The nuclear renaissance might be postponed, but technologies continue advancing. The next generation of plants will apply innovation for safety, efficiency, and modularity.
The Blue Ribbon Commission’s best answer for the nuclear waste dilemma.
power plants, favors the fedcorp model (See “Rethinking Spent Fuel,” February 2011) . Some prominent state regulators are on the record supporting a fedcorp, including Michigan Public Service Commissioner Greg White; and of course the current chairman of the House Energy Committee co-sponsored the Voinovich bill.
However, by itself, a federal corporation structure shouldn’t be considered any guarantee of success, as the failures and foibles of some federal entities have illustrated. The U.S. SynFuels Corp. of the early 1980s provides an instructive example. The project to produce synthetic fuels, primarily from coal, lost its mission when its primary driving force vanished— i.e., the energy crisis ended, and petroleum prices dropped below the cost of the new fuels to be produced. And another example, Amtrak, continually suffers from the uncertainties of annual congressional appropriations.
There are, however, successful examples of corporations created as public entities with policy direction from Congress, such as the Tennessee Valley Authority (TVA) or more recently the U.S. Enrichment Corp. (USEC)—which was formed by the federal government in the early 1990s, and privatized in 1998.
Both successful and unsuccessful examples provide useful lessons. Several key steps stand out as being critically important in the effort to create a successful fedcorp to manage spent nuclear fuel.
Step 1: Policy Mandate
A central question for any new government corporation involves resolving how policy is set, and what functions and responsibilities accrue to the entity. In short, would the fedcorp be expected to craft policy on managing spent fuel, or would it receive such policy from the government?
Jack Bailey, TVA’s director of nuclear operations, argues that Congress and the administration—and not the board of a nuclear fedcorp—must bear the responsibility to establish America’s spent-fuel policy.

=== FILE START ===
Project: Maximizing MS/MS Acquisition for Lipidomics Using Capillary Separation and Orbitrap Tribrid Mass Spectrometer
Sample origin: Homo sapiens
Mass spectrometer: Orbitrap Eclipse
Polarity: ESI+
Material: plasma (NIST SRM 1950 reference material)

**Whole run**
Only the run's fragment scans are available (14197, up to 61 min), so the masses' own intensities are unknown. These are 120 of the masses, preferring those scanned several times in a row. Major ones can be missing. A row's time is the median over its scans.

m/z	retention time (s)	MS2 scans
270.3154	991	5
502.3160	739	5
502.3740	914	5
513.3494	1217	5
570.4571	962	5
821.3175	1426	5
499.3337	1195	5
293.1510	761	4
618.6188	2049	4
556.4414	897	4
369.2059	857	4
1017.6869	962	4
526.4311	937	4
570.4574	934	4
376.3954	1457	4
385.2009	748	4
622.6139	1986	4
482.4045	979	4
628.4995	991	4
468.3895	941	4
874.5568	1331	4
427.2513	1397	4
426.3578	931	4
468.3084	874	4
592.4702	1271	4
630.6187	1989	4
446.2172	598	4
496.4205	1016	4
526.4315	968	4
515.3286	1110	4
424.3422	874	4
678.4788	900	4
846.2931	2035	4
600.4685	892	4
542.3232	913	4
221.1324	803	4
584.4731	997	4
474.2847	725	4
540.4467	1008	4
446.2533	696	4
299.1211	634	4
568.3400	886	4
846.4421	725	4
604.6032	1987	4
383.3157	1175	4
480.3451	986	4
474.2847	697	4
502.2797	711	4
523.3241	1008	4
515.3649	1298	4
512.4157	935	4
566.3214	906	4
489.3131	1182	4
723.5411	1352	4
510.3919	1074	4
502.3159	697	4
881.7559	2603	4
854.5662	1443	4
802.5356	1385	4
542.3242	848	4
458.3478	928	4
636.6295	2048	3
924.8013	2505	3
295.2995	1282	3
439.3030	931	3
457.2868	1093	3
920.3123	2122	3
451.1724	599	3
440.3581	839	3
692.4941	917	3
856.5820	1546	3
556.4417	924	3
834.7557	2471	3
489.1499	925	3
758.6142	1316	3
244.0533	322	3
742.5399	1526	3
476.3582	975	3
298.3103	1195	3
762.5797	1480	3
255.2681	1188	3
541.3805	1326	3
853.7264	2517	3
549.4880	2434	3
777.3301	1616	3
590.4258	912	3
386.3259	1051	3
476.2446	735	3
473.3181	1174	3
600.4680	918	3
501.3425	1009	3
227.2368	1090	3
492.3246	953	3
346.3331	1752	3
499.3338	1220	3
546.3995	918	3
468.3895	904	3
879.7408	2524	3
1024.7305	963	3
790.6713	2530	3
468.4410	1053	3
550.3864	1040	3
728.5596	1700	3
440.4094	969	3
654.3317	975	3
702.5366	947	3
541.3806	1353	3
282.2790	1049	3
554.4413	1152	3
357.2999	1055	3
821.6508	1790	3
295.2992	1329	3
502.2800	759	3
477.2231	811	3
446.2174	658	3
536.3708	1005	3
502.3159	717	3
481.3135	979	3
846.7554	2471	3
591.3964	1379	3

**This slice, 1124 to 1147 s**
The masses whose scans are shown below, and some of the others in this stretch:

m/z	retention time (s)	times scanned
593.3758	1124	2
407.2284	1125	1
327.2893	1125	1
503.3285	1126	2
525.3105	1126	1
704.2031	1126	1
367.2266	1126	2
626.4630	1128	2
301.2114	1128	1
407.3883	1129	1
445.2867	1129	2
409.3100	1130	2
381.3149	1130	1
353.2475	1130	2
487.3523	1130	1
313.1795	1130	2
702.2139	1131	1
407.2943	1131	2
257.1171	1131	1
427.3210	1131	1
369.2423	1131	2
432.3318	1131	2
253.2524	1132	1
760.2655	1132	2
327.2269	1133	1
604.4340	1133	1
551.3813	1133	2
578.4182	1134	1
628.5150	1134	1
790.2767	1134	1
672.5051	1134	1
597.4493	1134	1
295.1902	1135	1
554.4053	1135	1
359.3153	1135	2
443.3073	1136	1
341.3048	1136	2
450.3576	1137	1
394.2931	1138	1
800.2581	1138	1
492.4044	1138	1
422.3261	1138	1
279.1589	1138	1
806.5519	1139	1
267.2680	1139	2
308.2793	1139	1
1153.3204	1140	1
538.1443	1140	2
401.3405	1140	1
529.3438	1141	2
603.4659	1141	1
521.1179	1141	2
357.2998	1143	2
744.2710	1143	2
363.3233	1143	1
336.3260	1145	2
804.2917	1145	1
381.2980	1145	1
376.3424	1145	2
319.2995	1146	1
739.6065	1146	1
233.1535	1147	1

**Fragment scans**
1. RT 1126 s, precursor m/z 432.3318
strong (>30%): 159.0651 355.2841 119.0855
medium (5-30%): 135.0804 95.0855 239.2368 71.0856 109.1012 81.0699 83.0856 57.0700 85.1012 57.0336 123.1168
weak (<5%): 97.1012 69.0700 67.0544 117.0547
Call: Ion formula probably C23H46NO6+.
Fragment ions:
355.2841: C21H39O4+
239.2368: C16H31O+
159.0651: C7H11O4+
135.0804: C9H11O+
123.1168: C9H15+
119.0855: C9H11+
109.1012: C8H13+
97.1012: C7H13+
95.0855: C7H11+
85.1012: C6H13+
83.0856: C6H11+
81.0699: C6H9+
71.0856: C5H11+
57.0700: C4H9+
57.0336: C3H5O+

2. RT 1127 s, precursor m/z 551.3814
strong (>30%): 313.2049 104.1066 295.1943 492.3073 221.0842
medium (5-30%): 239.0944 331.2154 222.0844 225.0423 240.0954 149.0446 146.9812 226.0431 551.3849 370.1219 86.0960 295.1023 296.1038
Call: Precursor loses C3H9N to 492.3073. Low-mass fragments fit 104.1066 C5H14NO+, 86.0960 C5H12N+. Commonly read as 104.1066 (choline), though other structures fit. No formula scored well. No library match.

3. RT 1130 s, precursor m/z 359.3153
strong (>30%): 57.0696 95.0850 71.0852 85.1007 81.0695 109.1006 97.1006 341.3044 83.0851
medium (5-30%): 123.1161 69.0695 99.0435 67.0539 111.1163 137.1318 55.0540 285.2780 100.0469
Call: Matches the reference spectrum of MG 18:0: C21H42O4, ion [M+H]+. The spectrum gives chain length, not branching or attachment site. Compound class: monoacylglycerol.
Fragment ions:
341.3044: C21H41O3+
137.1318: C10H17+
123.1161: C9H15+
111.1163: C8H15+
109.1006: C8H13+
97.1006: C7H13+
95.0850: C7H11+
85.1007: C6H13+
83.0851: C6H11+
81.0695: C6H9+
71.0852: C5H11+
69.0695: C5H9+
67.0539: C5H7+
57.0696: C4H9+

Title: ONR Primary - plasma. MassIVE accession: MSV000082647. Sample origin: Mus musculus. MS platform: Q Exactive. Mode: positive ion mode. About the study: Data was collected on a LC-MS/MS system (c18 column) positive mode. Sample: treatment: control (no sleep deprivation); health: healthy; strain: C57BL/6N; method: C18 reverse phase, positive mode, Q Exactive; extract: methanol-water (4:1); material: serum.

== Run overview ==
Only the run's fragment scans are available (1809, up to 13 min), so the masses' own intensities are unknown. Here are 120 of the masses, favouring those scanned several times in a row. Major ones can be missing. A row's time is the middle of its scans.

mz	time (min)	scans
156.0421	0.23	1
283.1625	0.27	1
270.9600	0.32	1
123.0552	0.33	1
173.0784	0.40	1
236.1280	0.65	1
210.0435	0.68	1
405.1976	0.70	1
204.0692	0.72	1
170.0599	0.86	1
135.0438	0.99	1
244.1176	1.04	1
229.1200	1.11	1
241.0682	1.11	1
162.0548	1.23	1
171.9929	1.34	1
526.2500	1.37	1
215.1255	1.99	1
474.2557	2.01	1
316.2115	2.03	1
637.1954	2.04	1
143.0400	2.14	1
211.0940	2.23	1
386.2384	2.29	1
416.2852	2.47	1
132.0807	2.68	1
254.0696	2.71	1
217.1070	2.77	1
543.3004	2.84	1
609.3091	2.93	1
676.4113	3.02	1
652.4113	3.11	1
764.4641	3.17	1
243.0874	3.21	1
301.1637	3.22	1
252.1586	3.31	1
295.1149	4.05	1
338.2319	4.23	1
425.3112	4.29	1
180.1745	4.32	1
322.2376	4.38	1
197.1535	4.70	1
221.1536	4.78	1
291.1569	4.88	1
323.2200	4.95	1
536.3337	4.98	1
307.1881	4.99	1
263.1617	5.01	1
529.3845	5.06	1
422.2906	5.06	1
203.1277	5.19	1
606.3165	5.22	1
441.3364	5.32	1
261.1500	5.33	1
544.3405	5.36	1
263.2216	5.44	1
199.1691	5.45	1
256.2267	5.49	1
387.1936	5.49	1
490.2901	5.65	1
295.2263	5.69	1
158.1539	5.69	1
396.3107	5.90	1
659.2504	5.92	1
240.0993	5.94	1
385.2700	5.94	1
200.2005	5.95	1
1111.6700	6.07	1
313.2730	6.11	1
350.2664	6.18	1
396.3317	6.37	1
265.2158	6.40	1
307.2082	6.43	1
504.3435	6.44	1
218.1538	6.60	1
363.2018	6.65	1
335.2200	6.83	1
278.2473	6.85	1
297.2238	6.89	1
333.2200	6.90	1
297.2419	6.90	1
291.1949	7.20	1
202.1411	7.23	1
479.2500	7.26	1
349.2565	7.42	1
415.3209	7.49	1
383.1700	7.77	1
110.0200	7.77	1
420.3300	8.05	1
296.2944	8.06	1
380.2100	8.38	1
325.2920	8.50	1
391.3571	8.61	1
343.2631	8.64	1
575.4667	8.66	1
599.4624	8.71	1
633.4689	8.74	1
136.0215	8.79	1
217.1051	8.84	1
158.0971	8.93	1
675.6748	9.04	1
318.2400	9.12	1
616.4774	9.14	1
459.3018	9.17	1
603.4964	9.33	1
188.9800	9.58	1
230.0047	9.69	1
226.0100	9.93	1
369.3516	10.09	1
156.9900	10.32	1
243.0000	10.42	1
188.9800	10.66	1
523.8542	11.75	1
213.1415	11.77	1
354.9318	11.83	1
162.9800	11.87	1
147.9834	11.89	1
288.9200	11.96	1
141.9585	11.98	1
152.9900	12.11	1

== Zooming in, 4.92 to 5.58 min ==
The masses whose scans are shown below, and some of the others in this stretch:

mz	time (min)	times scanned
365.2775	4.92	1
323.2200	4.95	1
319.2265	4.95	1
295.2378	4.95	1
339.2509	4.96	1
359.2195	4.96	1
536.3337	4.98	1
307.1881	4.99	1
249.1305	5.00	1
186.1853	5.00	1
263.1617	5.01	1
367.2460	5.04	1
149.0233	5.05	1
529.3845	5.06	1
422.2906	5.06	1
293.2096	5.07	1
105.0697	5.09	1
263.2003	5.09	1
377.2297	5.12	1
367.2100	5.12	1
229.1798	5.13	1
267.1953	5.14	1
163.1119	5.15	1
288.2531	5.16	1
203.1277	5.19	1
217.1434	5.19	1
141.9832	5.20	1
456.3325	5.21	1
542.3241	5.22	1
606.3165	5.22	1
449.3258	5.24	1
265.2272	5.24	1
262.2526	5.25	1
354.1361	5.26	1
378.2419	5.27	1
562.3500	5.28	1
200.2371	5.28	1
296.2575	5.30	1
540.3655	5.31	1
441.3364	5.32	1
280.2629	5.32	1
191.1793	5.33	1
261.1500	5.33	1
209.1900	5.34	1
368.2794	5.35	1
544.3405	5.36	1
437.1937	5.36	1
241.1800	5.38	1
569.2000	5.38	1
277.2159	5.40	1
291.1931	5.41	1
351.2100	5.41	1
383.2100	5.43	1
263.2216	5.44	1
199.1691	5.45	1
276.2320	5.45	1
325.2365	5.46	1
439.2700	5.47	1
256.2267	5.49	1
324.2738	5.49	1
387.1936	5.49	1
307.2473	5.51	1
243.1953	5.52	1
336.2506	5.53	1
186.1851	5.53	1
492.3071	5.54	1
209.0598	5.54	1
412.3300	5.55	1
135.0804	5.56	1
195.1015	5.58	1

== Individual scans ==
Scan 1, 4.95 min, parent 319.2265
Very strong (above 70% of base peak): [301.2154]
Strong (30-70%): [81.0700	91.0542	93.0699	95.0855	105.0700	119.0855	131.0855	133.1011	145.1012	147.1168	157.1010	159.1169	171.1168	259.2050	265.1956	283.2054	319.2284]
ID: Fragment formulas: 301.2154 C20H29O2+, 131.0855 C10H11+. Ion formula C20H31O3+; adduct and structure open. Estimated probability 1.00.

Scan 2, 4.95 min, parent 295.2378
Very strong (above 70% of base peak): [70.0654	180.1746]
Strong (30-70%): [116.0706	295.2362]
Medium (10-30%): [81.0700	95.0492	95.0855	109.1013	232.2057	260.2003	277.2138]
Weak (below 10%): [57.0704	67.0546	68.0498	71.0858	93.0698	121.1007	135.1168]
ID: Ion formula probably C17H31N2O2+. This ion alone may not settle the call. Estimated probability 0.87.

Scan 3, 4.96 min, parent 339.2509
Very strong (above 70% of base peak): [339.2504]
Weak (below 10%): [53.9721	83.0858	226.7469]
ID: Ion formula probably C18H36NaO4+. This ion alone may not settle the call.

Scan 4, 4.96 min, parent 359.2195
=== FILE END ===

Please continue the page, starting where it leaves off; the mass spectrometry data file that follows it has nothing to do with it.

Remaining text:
“We wouldn’t advocate that this fedcorp in any way establish policy,” Bailey says. “They are merely a tool to implement policy. That direction comes from the administration or the Nuclear Waste Policy Act, or some other legislative vehicle to establish overall policy.”
Bailey does, however, specify functions to be carried out by the fedcorp. “The [fedcorp’s] board—and the management that it would hire—need the flexibility to implement policy as best they see fit, and to manage the money that’s put into the fund in a way that’s most efficient toward achieving the results of the corporation.”
In other words, the fedcorp’s mandate should be firmly established—but it should also give the fedcorp the flexibility it needs to get the job done right.
Step 2: An Independent Board
Like any successful corporation, a nuclear waste fedcorp would need strong governance and management expertise. “The board structure needs to include people who understand business,” Bailey says. “It can’t all be political appointees, for example, who have really no knowledge or interest in the business.”
Additionally the fedcorp board should include representation from major stakeholder groups, who will ensure the corporation is directed and managed in an independent way. According to Bailey, TVA has been most successful “when the board has had the ability to act on behalf of its mission without having to worry about a lot